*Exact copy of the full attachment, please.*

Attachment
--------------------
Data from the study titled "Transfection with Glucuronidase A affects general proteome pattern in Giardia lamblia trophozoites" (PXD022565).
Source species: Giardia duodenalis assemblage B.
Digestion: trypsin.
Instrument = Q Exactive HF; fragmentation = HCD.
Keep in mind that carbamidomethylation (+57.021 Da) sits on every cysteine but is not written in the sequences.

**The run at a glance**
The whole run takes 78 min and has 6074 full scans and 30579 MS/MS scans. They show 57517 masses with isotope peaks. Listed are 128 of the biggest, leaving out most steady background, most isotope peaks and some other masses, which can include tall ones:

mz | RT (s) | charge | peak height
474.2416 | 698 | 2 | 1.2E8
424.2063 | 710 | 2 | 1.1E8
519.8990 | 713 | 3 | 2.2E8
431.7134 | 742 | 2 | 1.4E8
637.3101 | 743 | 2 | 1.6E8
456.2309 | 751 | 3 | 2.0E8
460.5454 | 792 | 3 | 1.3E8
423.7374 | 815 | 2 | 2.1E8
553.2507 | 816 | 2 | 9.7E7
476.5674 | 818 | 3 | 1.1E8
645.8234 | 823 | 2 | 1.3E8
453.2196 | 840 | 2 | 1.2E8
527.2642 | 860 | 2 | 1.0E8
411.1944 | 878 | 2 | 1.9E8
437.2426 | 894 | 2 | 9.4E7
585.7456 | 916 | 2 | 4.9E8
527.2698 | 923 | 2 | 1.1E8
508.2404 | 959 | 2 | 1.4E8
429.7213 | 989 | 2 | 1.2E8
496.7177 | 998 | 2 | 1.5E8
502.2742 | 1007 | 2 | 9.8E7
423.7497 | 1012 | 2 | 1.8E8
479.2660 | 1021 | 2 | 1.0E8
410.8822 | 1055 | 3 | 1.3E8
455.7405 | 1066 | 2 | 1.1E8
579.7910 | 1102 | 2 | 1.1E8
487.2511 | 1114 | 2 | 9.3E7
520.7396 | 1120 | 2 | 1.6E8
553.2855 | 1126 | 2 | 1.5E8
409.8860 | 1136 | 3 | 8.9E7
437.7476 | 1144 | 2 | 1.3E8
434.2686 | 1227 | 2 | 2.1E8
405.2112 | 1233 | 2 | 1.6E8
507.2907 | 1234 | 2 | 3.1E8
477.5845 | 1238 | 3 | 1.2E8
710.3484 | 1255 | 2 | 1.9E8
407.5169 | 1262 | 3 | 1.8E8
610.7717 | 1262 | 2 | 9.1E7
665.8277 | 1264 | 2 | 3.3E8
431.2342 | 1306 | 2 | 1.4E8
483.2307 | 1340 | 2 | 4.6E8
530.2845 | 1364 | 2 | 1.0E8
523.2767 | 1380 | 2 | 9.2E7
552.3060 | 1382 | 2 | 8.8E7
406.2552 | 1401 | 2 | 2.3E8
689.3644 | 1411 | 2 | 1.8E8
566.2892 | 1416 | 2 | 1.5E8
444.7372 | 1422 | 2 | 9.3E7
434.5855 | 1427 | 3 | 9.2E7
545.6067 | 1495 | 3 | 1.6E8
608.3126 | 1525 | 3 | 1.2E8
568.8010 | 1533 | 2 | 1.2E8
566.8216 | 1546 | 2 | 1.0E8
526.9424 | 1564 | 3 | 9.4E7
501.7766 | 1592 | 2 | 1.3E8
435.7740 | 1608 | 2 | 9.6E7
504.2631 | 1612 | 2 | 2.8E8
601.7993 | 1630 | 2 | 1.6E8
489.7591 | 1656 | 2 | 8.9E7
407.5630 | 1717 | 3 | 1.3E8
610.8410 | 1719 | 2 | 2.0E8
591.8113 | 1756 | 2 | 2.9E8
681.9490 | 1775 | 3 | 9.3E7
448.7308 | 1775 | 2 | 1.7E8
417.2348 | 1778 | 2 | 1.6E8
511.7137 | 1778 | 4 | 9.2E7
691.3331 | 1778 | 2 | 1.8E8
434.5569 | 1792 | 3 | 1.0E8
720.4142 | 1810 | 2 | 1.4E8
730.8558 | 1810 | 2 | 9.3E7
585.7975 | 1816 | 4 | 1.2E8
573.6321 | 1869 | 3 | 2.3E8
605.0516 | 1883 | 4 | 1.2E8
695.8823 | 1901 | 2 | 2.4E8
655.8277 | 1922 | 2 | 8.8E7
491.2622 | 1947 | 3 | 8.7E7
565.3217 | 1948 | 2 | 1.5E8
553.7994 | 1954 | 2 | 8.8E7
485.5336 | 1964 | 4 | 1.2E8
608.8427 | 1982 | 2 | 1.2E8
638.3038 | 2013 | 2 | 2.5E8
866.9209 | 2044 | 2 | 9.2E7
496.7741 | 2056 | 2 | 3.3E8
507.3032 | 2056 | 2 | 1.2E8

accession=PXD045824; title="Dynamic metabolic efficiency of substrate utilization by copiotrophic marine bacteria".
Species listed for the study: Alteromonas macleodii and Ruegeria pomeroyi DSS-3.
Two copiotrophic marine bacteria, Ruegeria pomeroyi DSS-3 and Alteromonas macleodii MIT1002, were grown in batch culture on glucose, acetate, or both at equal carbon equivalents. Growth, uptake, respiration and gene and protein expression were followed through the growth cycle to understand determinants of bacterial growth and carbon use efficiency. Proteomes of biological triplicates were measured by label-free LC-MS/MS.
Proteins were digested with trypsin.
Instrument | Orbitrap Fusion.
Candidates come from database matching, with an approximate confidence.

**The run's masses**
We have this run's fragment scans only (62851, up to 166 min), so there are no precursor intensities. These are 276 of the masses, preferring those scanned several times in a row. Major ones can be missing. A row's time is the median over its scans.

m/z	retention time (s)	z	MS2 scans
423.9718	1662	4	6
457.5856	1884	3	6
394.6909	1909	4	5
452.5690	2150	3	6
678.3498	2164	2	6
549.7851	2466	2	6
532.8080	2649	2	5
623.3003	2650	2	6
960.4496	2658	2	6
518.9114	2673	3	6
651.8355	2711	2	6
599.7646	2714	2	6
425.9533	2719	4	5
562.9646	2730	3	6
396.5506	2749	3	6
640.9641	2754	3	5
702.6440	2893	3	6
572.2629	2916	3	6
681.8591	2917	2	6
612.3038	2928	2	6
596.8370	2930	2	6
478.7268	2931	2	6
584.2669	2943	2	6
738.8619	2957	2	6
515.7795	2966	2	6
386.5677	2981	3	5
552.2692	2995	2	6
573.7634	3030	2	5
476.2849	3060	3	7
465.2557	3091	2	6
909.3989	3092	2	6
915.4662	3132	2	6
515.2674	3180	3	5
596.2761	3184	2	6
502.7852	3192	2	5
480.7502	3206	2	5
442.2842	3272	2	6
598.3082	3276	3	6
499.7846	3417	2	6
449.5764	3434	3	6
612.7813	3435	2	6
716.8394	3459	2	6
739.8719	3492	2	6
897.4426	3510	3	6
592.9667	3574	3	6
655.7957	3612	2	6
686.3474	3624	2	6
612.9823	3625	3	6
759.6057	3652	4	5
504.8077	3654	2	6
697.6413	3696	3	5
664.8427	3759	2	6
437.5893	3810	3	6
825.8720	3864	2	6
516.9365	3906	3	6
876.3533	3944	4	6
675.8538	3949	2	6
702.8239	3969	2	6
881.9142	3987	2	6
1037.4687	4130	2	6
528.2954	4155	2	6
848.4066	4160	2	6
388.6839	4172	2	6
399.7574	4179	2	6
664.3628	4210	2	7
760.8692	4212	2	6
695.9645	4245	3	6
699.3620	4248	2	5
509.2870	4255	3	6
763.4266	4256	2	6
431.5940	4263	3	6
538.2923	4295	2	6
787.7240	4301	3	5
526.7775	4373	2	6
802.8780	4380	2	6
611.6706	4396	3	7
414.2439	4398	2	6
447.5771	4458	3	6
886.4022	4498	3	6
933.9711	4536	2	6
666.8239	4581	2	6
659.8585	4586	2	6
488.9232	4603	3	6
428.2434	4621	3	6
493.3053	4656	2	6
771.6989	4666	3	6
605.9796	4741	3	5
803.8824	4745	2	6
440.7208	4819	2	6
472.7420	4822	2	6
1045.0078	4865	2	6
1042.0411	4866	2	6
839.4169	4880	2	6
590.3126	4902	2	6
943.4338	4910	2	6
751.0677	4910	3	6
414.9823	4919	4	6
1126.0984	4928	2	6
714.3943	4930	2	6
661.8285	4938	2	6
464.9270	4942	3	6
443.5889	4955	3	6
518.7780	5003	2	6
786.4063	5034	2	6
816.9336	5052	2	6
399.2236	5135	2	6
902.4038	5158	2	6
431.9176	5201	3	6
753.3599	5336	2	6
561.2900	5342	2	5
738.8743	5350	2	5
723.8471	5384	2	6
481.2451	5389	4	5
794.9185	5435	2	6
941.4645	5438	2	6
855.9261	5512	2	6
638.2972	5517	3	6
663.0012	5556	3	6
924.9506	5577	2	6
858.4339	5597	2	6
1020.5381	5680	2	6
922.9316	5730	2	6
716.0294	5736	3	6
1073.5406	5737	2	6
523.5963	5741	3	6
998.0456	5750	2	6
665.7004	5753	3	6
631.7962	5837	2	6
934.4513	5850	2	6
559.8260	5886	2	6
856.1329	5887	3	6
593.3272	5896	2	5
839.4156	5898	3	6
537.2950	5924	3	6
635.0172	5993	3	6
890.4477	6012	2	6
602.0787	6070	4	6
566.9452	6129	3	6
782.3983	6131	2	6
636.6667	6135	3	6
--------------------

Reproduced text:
Data from the study titled "Transfection with Glucuronidase A affects general proteome pattern in Giardia lamblia trophozoites" (PXD022565).
Source species: Giardia duodenalis assemblage B.
Digestion: trypsin.
Instrument = Q Exactive HF; fragmentation = HCD.
Keep in mind that carbamidomethylation (+57.021 Da) sits on every cysteine but is not written in the sequences.

**The run at a glance**
The whole run takes 78 min and has 6074 full scans and 30579 MS/MS scans. They show 57517 masses with isotope peaks. Listed are 128 of the biggest, leaving out most steady background, most isotope peaks and some other masses, which can include tall ones:

mz | RT (s) | charge | peak height
474.2416 | 698 | 2 | 1.2E8
424.2063 | 710 | 2 | 1.1E8
519.8990 | 713 | 3 | 2.2E8
431.7134 | 742 | 2 | 1.4E8
637.3101 | 743 | 2 | 1.6E8
456.2309 | 751 | 3 | 2.0E8
460.5454 | 792 | 3 | 1.3E8
423.7374 | 815 | 2 | 2.1E8
553.2507 | 816 | 2 | 9.7E7
476.5674 | 818 | 3 | 1.1E8
645.8234 | 823 | 2 | 1.3E8
453.2196 | 840 | 2 | 1.2E8
527.2642 | 860 | 2 | 1.0E8
411.1944 | 878 | 2 | 1.9E8
437.2426 | 894 | 2 | 9.4E7
585.7456 | 916 | 2 | 4.9E8
527.2698 | 923 | 2 | 1.1E8
508.2404 | 959 | 2 | 1.4E8
429.7213 | 989 | 2 | 1.2E8
496.7177 | 998 | 2 | 1.5E8
502.2742 | 1007 | 2 | 9.8E7
423.7497 | 1012 | 2 | 1.8E8
479.2660 | 1021 | 2 | 1.0E8
410.8822 | 1055 | 3 | 1.3E8
455.7405 | 1066 | 2 | 1.1E8
579.7910 | 1102 | 2 | 1.1E8
487.2511 | 1114 | 2 | 9.3E7
520.7396 | 1120 | 2 | 1.6E8
553.2855 | 1126 | 2 | 1.5E8
409.8860 | 1136 | 3 | 8.9E7
437.7476 | 1144 | 2 | 1.3E8
434.2686 | 1227 | 2 | 2.1E8
405.2112 | 1233 | 2 | 1.6E8
507.2907 | 1234 | 2 | 3.1E8
477.5845 | 1238 | 3 | 1.2E8
710.3484 | 1255 | 2 | 1.9E8
407.5169 | 1262 | 3 | 1.8E8
610.7717 | 1262 | 2 | 9.1E7
665.8277 | 1264 | 2 | 3.3E8
431.2342 | 1306 | 2 | 1.4E8
483.2307 | 1340 | 2 | 4.6E8
530.2845 | 1364 | 2 | 1.0E8
523.2767 | 1380 | 2 | 9.2E7
552.3060 | 1382 | 2 | 8.8E7
406.2552 | 1401 | 2 | 2.3E8
689.3644 | 1411 | 2 | 1.8E8
566.2892 | 1416 | 2 | 1.5E8
444.7372 | 1422 | 2 | 9.3E7
434.5855 | 1427 | 3 | 9.2E7
545.6067 | 1495 | 3 | 1.6E8
608.3126 | 1525 | 3 | 1.2E8
568.8010 | 1533 | 2 | 1.2E8
566.8216 | 1546 | 2 | 1.0E8
526.9424 | 1564 | 3 | 9.4E7
501.7766 | 1592 | 2 | 1.3E8
435.7740 | 1608 | 2 | 9.6E7
504.2631 | 1612 | 2 | 2.8E8
601.7993 | 1630 | 2 | 1.6E8
489.7591 | 1656 | 2 | 8.9E7
407.5630 | 1717 | 3 | 1.3E8
610.8410 | 1719 | 2 | 2.0E8
591.8113 | 1756 | 2 | 2.9E8
681.9490 | 1775 | 3 | 9.3E7
448.7308 | 1775 | 2 | 1.7E8
417.2348 | 1778 | 2 | 1.6E8
511.7137 | 1778 | 4 | 9.2E7
691.3331 | 1778 | 2 | 1.8E8
434.5569 | 1792 | 3 | 1.0E8
720.4142 | 1810 | 2 | 1.4E8
730.8558 | 1810 | 2 | 9.3E7
585.7975 | 1816 | 4 | 1.2E8
573.6321 | 1869 | 3 | 2.3E8
605.0516 | 1883 | 4 | 1.2E8
695.8823 | 1901 | 2 | 2.4E8
655.8277 | 1922 | 2 | 8.8E7
491.2622 | 1947 | 3 | 8.7E7
565.3217 | 1948 | 2 | 1.5E8
553.7994 | 1954 | 2 | 8.8E7
485.5336 | 1964 | 4 | 1.2E8
608.8427 | 1982 | 2 | 1.2E8
638.3038 | 2013 | 2 | 2.5E8
866.9209 | 2044 | 2 | 9.2E7
496.7741 | 2056 | 2 | 3.3E8
507.3032 | 2056 | 2 | 1.2E8

accession=PXD045824; title="Dynamic metabolic efficiency of substrate utilization by copiotrophic marine bacteria".
Species listed for the study: Alteromonas macleodii and Ruegeria pomeroyi DSS-3.
Two copiotrophic marine bacteria, Ruegeria pomeroyi DSS-3 and Alteromonas macleodii MIT1002, were grown in batch culture on glucose, acetate, or both at equal carbon equivalents. Growth, uptake, respiration and gene and protein expression were followed through the growth cycle to understand determinants of bacterial growth and carbon use efficiency. Proteomes of biological triplicates were measured by label-free LC-MS/MS.
Proteins were digested with trypsin.
Instrument | Orbitrap Fusion.
Candidates come from database matching, with an approximate confidence.

**The run's masses**
We have this run's fragment scans only (62851, up to 166 min), so there are no precursor intensities. These are 276 of the masses, preferring those scanned several times in a row. Major ones can be missing. A row's time is the median over its scans.

m/z	retention time (s)	z	MS2 scans
423.9718	1662	4	6
457.5856	1884	3	6
394.6909	1909	4	5
452.5690	2150	3	6
678.3498	2164	2	6
549.7851	2466	2	6
532.8080	2649	2	5
623.3003	2650	2	6
960.4496	2658	2	6
518.9114	2673	3	6
651.8355	2711	2	6
599.7646	2714	2	6
425.9533	2719	4	5
562.9646	2730	3	6
396.5506	2749	3	6
640.9641	2754	3	5
702.6440	2893	3	6
572.2629	2916	3	6
681.8591	2917	2	6
612.3038	2928	2	6
596.8370	2930	2	6
478.7268	2931	2	6
584.2669	2943	2	6
738.8619	2957	2	6
515.7795	2966	2	6
386.5677	2981	3	5
552.2692	2995	2	6
573.7634	3030	2	5
476.2849	3060	3	7
465.2557	3091	2	6
909.3989	3092	2	6
915.4662	3132	2	6
515.2674	3180	3	5
596.2761	3184	2	6
502.7852	3192	2	5
480.7502	3206	2	5
442.2842	3272	2	6
598.3082	3276	3	6
499.7846	3417	2	6
449.5764	3434	3	6
612.7813	3435	2	6
716.8394	3459	2	6
739.8719	3492	2	6
897.4426	3510	3	6
592.9667	3574	3	6
655.7957	3612	2	6
686.3474	3624	2	6
612.9823	3625	3	6
759.6057	3652	4	5
504.8077	3654	2	6
697.6413	3696	3	5
664.8427	3759	2	6
437.5893	3810	3	6
825.8720	3864	2	6
516.9365	3906	3	6
876.3533	3944	4	6
675.8538	3949	2	6
702.8239	3969	2	6
881.9142	3987	2	6
1037.4687	4130	2	6
528.2954	4155	2	6
848.4066	4160	2	6
388.6839	4172	2	6
399.7574	4179	2	6
664.3628	4210	2	7
760.8692	4212	2	6
695.9645	4245	3	6
699.3620	4248	2	5
509.2870	4255	3	6
763.4266	4256	2	6
431.5940	4263	3	6
538.2923	4295	2	6
787.7240	4301	3	5
526.7775	4373	2	6
802.8780	4380	2	6
611.6706	4396	3	7
414.2439	4398	2	6
447.5771	4458	3	6
886.4022	4498	3	6
933.9711	4536	2	6
666.8239	4581	2	6
659.8585	4586	2	6
488.9232	4603	3	6
428.2434	4621	3	6
493.3053	4656	2	6
771.6989	4666	3	6
605.9796	4741	3	5
803.8824	4745	2	6
440.7208	4819	2	6
472.7420	4822	2	6
1045.0078	4865	2	6
1042.0411	4866	2	6
839.4169	4880	2	6
590.3126	4902	2	6
943.4338	4910	2	6
751.0677	4910	3	6
414.9823	4919	4	6
1126.0984	4928	2	6
714.3943	4930	2	6
661.8285	4938	2	6
464.9270	4942	3	6
443.5889	4955	3	6
518.7780	5003	2	6
786.4063	5034	2	6
816.9336	5052	2	6
399.2236	5135	2	6
902.4038	5158	2	6
431.9176	5201	3	6
753.3599	5336	2	6
561.2900	5342	2	5
738.8743	5350	2	5
723.8471	5384	2	6
481.2451	5389	4	5
794.9185	5435	2	6
941.4645	5438	2	6
855.9261	5512	2	6
638.2972	5517	3	6
663.0012	5556	3	6
924.9506	5577	2	6
858.4339	5597	2	6
1020.5381	5680	2	6
922.9316	5730	2	6
716.0294	5736	3	6
1073.5406	5737	2	6
523.5963	5741	3	6
998.0456	5750	2	6
665.7004	5753	3	6
631.7962	5837	2	6
934.4513	5850	2	6
559.8260	5886	2	6
856.1329	5887	3	6
593.3272	5896	2	5
839.4156	5898	3	6
537.2950	5924	3	6
635.0172	5993	3	6
890.4477	6012	2	6
602.0787	6070	4	6
566.9452	6129	3	6
782.3983	6131	2	6
636.6667	6135	3	6